Seven out of 10 young women do not believe they are at any risk of being infected with HIV, a survey has found.
Condom use is key in preventing the spread of HIV
The poll, commissioned by The Body Shop and MTV, also found 92% do not think a condom is an essential handbag item on a night out.
Two-thirds of the 1,064 women aged 16 to 30 surveyed thought it would spoil their chances of having sex.
But campaigners warn that complacency about HIV is hindering efforts to curb the spread of disease.
Worldwide figures show that more than half of the 4.3 million people newly diagnosed with HIV last year were under the age of 24.
The Health Protection Agency estimates around 63,500 UK adults were living with HIV in 2005 - with as many as a third unaware of their infection.
The survey also found:
- More than one in 10 (14%) said it was a man's responsibility to carry the condom
- One in 10 said they thought a woman who carries a condom is "easy" and sleeps around
- Nearly half (47%) said they ignored the subject of condoms when talking to their friends about their sex life
- Just 32% make it a priority to ask new partners about their sexual history
- Seven out of 10 said they would feel embarrassed if a condom fell out of their handbag in the ladies' toilet
Chris Davis, global campaigns manager for The Body Shop, said: "It's worrying that so many young women don't think they are at risk from HIV and think it is somebody else's problem - such as those in developing countries, homosexuals or drug users.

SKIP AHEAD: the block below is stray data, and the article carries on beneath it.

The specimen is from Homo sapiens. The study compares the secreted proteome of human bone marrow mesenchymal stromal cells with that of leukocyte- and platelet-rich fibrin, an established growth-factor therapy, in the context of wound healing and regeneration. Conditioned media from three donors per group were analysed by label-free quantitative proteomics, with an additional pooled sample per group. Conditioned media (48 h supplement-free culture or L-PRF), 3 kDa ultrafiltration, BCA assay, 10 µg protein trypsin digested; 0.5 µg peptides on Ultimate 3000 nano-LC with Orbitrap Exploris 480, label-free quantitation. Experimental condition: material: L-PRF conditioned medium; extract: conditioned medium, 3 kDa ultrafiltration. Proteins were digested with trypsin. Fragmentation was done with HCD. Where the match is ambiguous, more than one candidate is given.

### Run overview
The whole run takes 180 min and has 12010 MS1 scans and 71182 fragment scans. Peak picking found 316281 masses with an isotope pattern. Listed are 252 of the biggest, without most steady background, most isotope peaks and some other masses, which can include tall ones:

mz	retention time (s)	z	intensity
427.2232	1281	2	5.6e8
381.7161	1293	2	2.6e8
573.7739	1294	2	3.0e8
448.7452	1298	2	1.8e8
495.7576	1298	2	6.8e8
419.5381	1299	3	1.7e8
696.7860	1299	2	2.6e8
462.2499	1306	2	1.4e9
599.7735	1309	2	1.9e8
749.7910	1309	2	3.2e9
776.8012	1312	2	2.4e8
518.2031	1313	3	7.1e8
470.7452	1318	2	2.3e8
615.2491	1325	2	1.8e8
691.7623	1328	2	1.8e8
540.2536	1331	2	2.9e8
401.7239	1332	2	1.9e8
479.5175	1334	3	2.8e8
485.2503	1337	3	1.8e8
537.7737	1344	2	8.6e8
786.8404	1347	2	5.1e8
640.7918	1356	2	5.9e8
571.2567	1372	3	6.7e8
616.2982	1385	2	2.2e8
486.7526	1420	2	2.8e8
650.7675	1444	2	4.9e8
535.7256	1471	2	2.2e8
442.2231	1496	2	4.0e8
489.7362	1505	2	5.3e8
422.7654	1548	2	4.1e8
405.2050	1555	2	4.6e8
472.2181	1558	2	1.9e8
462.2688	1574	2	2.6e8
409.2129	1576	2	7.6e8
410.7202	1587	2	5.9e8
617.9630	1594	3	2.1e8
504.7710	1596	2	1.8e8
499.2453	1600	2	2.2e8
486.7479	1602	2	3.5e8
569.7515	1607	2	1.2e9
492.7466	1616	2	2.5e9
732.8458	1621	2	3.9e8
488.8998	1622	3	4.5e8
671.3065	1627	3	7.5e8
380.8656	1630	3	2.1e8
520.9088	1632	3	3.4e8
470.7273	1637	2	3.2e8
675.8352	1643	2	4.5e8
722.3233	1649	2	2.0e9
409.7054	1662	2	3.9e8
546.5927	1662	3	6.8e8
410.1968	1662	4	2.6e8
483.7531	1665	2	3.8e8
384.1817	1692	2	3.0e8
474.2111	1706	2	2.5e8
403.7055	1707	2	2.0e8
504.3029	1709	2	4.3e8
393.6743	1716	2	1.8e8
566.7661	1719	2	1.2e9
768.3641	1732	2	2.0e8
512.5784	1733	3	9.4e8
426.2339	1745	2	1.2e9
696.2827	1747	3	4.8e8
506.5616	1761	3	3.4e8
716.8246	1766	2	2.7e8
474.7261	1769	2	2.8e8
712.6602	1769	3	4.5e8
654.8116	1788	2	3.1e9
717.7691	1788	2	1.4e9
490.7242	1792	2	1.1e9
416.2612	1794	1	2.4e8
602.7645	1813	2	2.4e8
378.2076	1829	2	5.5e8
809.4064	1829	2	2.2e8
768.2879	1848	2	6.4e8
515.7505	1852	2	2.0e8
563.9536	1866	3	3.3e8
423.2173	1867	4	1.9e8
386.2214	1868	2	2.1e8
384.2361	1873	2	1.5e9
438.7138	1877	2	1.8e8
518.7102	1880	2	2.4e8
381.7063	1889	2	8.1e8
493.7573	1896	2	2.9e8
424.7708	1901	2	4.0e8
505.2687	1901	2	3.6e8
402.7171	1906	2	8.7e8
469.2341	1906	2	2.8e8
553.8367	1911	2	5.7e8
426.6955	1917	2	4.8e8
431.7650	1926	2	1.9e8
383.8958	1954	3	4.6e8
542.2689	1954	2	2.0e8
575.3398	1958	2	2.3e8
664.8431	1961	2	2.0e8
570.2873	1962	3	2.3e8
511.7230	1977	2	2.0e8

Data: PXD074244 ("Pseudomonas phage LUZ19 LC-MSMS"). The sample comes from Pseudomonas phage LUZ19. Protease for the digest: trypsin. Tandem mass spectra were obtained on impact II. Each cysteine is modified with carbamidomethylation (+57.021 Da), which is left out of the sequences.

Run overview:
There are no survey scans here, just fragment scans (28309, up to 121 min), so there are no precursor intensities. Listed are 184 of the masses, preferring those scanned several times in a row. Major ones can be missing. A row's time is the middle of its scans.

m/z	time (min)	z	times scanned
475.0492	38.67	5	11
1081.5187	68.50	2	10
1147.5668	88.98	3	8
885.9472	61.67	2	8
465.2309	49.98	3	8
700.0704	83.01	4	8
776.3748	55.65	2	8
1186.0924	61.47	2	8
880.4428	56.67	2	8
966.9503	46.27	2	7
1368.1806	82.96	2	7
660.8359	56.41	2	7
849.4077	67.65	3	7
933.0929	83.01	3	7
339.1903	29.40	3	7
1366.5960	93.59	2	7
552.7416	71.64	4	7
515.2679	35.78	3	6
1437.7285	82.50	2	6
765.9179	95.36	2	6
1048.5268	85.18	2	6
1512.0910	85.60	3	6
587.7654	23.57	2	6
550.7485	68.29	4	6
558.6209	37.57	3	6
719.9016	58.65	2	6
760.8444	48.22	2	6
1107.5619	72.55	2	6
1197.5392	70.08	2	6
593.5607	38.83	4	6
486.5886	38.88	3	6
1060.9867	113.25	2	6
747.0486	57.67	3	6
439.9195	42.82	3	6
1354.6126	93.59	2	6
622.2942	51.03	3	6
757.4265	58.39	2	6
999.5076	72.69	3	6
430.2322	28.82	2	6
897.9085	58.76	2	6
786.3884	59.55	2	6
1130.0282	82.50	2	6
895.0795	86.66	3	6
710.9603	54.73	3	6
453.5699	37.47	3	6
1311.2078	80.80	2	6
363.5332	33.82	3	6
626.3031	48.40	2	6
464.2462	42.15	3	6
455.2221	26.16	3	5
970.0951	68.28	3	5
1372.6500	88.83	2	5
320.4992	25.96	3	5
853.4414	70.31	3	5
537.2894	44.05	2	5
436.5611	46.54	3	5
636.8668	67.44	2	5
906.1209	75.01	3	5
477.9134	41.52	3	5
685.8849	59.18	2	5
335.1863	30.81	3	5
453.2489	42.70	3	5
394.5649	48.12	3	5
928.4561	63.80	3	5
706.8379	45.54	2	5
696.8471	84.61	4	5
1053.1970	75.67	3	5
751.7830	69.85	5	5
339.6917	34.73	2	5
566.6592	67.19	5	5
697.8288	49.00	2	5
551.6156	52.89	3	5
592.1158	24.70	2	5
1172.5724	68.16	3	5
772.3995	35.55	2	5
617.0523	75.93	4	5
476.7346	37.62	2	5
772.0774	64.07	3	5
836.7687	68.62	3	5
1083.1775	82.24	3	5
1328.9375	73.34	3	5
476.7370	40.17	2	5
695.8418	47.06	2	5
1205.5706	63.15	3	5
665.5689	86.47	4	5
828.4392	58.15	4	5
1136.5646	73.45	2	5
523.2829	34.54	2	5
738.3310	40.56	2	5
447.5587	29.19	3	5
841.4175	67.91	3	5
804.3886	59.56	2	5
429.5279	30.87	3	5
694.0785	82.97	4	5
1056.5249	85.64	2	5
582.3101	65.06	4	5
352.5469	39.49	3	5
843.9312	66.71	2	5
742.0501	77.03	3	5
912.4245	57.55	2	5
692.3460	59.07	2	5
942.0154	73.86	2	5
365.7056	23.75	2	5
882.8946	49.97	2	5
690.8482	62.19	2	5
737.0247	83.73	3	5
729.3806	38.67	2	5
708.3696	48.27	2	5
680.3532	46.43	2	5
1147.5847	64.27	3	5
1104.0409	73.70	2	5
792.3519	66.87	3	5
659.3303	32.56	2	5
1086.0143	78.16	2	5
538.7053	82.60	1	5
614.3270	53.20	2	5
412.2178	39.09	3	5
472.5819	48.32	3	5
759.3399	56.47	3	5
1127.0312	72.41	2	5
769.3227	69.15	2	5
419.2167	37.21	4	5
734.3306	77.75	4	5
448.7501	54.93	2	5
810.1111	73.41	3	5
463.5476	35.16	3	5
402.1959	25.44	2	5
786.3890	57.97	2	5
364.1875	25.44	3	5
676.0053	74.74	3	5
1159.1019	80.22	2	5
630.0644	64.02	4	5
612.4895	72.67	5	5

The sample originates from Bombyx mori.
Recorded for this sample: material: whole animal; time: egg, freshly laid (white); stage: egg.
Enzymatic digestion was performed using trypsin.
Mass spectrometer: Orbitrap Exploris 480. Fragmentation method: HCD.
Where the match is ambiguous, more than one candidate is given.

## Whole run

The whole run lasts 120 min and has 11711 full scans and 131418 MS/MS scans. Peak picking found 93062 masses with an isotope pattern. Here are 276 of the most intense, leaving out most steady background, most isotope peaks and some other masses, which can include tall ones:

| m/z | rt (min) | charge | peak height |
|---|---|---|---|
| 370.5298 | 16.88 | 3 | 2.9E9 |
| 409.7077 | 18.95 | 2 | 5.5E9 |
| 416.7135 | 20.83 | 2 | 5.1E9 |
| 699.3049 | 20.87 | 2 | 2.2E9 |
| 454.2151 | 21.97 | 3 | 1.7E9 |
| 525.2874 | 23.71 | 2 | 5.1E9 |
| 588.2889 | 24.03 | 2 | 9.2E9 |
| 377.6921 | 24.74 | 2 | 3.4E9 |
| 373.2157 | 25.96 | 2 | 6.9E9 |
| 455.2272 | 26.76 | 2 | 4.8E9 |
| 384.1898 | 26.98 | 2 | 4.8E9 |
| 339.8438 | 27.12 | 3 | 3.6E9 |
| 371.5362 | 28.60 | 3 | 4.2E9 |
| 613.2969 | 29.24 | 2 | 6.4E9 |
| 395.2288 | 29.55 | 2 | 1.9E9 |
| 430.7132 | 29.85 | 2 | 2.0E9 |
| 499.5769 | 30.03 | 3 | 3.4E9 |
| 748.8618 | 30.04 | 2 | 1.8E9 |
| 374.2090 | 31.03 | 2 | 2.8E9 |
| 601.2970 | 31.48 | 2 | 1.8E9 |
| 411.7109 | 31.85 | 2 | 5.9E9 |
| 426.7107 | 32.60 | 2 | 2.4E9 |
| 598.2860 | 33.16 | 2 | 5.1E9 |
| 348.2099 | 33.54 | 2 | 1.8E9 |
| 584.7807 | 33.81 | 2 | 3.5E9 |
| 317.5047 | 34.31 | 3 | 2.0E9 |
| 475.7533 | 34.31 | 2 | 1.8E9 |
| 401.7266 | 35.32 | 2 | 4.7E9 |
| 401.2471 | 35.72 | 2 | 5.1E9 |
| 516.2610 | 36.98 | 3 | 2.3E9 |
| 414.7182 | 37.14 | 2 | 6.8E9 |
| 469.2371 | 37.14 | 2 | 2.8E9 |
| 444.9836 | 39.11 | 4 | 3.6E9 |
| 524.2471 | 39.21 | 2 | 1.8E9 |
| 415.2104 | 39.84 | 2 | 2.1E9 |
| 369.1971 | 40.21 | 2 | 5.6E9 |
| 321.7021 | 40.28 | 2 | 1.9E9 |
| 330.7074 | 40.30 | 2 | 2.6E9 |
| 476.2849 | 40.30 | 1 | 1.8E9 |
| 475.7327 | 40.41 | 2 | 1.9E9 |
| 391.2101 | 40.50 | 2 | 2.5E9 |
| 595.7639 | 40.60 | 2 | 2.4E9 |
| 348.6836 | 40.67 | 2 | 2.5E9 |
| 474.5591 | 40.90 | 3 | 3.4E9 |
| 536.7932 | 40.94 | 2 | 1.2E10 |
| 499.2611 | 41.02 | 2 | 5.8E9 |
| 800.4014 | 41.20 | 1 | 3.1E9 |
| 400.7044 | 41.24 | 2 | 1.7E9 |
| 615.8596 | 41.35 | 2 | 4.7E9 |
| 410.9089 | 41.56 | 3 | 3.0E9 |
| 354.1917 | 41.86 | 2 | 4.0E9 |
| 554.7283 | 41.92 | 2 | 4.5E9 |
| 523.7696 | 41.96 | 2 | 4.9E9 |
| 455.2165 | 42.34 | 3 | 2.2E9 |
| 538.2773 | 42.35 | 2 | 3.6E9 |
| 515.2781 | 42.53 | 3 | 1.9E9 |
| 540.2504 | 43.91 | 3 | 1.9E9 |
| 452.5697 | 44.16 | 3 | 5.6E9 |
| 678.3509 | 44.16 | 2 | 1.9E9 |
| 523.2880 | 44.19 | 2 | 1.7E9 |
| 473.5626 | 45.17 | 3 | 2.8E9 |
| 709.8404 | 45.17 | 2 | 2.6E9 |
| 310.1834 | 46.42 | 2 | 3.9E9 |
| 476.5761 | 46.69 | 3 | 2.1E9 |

"In fact, figures show that HIV infections are spreading fast among girls and women in major cities of the developed world too."
The survey forms part of the global Spray to Change Attitudes campaign, launched to raise funds for the Staying Alive Foundation, which aims to prevent the spread of HIV among young people.
Yusef Azad, director of policy and campaigns at the National AIDS Trust, said: "Unfortunately in this country, under-investment in HIV awareness and lack of comprehensive sex and relationships education in schools has led to decreased knowledge of the risks of HIV transmission.
"Women in the UK are not at highest risk, but any act of unprotected sex can pass on HIV, and it is important people know how to protect themselves."
Lisa Power, of the HIV charity Terrence Higgins Trust warned against complacency.
She said: "If young women - and men - continue to be complacent about their sexual health we are going to see a far greater epidemic in HIV and other sexually transmitted infections in the UK.
"It is vital that sexually active women carry condoms and take responsibility for protecting themselves, especially as they are at greater risk of getting HIV than men through heterosexual sex."